Daily Sports: What advice do you have for people like the two young gentlemen Harrison Okaka and Ferdinand Oji (grassroots Club presidents of Dynamo Academica and Rocksters FC respectively) who are also players' intermediaries making the football space to bubble in Benin City,  Nigeria and who try to help youngsters go on to a more professional football life? 
Wendorff: They are not young anymore, (laughs). Normally everyone is experienced enough in his business. Everyone has made his experience and is learning out of it. A mixture, to exchange experiences from both sides, this is the key. You should not be arrogant when you're coming from Germany, for example in my case, and have worked with some really good clubs in the past, and tell the people I'm coming from here, so what I tell you is the right thing. It's not. It's always a cooperation, to exchange our ideas. My advice for African agents is for them to be more patient and to keep their words, because I've had a lot of (bad) experiences with some. It's similar with some South American players and some Balkan players. People are greedy for the money, they want to make quick shots and quick money and run away. My advice to African agents is to stay strong even if the money is coming and always think where you're coming from. 
 When you develop a project, (you should know) a project is not working in one, two, three years. A project in this case is a long term project. Players are growing at the age of 14, 15, 16. You have to stand by their side and you have to grow with them in this business. That is my advice. 
Daily Sports: You said it a little bit under your breath when you talked about trust. Do you think that there is a legal angle to sports business that should be prioritized over trust?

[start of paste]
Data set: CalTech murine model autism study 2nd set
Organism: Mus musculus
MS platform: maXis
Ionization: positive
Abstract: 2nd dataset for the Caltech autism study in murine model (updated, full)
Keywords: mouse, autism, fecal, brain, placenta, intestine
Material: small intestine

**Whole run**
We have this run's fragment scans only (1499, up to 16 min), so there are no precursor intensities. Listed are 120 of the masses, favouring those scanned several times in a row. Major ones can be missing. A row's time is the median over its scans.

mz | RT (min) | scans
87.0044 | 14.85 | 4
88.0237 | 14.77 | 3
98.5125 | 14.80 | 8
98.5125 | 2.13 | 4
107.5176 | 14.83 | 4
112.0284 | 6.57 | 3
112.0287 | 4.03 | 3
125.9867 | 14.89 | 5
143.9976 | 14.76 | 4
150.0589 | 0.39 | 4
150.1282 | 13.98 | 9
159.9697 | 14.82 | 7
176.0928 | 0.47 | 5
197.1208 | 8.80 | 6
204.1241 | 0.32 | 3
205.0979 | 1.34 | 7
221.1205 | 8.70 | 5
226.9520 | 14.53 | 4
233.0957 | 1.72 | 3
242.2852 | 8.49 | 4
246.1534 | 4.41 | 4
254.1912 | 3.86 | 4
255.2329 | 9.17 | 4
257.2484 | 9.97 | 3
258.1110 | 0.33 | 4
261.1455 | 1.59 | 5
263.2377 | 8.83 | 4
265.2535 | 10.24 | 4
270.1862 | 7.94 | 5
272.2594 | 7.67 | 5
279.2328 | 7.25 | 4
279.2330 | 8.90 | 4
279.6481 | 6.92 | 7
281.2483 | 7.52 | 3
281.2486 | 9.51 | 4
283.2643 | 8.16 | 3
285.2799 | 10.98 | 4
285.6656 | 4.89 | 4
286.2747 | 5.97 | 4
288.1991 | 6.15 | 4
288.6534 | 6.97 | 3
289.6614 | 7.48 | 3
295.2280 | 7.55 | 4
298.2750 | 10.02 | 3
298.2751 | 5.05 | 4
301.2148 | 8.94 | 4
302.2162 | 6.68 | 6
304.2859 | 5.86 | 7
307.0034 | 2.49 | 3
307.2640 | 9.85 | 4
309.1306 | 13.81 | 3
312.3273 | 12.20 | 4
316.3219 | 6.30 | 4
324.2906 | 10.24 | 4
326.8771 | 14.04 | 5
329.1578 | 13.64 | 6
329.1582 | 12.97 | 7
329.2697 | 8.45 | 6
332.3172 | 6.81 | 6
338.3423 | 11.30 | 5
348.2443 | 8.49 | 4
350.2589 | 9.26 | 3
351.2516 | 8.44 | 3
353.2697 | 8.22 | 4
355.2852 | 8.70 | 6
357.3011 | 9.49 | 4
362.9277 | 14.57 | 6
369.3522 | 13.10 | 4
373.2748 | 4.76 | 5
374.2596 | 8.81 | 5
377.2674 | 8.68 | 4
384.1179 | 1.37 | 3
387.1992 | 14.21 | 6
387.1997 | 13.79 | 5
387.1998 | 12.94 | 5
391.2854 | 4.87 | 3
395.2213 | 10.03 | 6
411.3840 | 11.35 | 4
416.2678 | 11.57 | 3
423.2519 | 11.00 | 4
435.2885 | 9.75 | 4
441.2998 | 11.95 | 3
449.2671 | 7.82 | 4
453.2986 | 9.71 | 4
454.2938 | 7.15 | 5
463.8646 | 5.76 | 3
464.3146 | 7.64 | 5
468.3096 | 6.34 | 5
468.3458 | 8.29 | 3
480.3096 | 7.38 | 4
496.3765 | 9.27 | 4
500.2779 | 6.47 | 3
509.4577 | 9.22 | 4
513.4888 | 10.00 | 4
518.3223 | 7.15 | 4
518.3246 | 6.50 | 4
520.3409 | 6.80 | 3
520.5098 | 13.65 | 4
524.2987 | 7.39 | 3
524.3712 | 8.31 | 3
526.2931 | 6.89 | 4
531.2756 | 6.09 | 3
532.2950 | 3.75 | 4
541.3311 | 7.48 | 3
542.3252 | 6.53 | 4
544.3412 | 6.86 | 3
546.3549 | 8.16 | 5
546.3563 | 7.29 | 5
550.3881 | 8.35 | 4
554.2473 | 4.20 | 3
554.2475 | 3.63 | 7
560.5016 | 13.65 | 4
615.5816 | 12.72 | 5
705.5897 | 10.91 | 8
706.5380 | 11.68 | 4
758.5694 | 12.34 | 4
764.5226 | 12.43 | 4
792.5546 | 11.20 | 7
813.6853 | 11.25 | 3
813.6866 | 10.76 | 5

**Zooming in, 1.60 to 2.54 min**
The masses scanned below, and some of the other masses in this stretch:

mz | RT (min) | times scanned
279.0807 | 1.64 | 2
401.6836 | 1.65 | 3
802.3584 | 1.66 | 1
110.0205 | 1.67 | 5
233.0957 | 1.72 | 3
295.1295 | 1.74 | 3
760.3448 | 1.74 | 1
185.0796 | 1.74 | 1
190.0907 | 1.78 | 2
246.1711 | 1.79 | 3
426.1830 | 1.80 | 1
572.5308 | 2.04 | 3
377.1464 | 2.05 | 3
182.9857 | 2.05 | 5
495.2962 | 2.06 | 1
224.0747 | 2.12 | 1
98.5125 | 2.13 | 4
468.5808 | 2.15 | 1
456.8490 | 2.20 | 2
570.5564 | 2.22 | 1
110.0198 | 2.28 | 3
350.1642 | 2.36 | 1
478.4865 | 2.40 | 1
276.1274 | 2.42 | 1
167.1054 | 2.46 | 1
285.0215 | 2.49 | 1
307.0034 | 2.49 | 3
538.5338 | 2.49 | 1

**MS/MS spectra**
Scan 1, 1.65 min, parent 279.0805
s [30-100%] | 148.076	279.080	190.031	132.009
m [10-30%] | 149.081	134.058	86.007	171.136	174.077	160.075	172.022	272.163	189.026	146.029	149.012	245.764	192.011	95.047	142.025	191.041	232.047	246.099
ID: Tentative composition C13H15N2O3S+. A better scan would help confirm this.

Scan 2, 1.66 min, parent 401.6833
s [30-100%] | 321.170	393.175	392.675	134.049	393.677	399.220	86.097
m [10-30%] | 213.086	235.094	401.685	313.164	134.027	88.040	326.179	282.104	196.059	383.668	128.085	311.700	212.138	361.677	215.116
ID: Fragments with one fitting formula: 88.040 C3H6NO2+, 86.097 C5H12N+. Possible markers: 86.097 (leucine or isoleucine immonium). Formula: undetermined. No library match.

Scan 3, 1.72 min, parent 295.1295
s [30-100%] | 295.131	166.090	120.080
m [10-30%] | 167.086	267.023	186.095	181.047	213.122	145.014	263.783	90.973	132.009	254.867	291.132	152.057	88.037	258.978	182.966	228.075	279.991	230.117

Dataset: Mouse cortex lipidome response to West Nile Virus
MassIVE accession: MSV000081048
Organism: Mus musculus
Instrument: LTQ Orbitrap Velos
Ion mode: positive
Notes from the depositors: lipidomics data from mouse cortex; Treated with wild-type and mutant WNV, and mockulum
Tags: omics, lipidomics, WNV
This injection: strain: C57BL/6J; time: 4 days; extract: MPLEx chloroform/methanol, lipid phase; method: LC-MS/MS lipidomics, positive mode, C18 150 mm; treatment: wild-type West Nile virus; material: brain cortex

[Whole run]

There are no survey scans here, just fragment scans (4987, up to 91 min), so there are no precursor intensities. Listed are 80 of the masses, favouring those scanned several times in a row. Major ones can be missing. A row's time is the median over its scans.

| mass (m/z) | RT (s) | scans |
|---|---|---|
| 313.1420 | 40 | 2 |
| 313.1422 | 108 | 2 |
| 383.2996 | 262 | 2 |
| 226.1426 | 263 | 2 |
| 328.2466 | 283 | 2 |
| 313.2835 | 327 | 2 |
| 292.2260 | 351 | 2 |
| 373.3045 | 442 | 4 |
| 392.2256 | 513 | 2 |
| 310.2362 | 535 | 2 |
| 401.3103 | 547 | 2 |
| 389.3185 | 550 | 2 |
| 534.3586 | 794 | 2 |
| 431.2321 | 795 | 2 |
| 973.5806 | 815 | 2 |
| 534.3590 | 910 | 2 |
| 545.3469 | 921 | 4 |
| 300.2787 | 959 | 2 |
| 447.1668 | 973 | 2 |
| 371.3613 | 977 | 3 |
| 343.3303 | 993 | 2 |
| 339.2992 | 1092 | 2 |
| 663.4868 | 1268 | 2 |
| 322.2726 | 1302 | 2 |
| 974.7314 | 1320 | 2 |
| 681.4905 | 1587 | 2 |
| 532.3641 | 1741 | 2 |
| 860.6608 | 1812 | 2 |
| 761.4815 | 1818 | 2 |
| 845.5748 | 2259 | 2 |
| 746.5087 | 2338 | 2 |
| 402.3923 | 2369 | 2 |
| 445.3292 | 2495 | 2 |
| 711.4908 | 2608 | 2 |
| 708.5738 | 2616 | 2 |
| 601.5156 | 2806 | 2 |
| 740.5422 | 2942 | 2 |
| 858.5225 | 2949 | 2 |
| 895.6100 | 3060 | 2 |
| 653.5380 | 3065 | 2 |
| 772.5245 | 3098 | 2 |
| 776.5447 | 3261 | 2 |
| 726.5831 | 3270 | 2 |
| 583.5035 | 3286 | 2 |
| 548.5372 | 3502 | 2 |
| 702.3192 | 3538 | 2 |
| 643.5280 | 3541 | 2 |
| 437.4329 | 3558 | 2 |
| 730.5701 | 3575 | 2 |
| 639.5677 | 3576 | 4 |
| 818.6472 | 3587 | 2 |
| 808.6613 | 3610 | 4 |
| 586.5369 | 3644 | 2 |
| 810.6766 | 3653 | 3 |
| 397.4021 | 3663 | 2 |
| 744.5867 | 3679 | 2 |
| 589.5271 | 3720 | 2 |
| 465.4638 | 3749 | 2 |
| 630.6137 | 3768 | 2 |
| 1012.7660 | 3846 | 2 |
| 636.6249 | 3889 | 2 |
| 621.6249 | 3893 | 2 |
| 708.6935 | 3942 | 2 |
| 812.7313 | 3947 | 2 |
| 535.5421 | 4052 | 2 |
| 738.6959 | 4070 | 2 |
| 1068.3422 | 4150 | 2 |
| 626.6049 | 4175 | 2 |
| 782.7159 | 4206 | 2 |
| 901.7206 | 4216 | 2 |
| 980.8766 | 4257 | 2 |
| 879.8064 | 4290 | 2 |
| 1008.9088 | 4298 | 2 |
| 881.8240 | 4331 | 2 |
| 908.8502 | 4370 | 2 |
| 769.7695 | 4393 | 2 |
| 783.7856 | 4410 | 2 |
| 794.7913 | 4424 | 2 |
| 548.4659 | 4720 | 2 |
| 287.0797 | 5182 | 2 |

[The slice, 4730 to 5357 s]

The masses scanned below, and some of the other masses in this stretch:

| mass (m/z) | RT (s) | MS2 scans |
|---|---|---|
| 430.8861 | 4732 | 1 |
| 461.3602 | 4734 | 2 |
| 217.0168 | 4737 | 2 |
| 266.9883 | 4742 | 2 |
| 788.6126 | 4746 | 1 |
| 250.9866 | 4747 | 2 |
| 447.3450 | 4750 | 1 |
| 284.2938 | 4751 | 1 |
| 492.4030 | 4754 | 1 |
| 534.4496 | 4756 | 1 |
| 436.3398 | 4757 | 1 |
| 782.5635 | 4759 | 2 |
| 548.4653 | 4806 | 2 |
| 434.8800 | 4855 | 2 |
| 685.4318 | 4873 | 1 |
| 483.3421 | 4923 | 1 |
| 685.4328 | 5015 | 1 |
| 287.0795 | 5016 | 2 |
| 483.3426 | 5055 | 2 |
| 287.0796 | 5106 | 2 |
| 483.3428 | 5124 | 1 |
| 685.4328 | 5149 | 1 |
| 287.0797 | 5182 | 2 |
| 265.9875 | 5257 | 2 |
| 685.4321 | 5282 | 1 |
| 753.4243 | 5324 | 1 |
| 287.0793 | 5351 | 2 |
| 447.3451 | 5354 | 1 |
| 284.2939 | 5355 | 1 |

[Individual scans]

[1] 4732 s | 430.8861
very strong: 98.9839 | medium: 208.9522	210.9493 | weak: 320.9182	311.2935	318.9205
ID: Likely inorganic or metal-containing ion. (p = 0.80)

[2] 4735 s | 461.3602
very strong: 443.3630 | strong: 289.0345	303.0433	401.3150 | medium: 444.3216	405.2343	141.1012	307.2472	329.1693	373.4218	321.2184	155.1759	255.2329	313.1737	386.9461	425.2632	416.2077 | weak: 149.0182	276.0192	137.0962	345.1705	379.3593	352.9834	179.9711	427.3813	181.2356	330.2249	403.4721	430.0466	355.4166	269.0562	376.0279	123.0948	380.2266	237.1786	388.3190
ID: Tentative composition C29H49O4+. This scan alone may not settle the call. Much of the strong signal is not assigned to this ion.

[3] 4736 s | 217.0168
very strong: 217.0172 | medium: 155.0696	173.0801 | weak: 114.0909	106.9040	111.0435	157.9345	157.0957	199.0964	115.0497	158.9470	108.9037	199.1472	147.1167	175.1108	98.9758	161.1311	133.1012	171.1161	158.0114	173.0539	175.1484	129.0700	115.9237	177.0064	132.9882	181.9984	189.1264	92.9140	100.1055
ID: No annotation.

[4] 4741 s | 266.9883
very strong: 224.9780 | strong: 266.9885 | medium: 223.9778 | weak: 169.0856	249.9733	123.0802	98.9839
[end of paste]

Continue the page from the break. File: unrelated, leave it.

Wendorff: Football business is a swimming pool full of sharks. Almost 95% of the agents are trying to catch the quick money. So, you have to try to find the 5% who you can work with. So, what should I tell you? (smiles). This is my experience. There are a lot more agents than players in Africa, like Nigeria and Ghana, (smiles). This is problematic. For example when you offer one player to a team and the team is calling you back: 'ah you're number 20 on the list who's offered this player.' And this makes the name of the player immediately go down. Because in Europe they don't like when 200 people are offering the same player to the same club. But sometimes you cannot avoid it. But a Sports Director  who reads the same player's name 20 times in 20 different images, there's immediately a distance from the player and the agent).  At the end of the day, the Sports Director signs a contract with the player when the players shows the fingers of the agent. They don't care if they have 20 agents. But most serious teams in Europe take one step back when they see a player offered to them 20 times by 20 different agents. They think the player is crazy. So this is what I mean when I say not only to the agents but also the players to keep their words. 
Daily Sports: Do you have a set number of players you are targeting for selection from this trip to Benin City?
Wendorff: Normally you cannot concentrate on more than four players. When I do such a scouting trip, I want to make a choice of four players. Then I would give advice to some other players I selected and their coaches and academy owners to develop these players and maybe in half a year they will be more ready and maybe I'll be back in half a year, and.. We'll see. 
Daily Sports: Thanks Mr Dietmar for your time
Wendorff: Thank you too.

Source Daily Sports

Posted July 14, 2018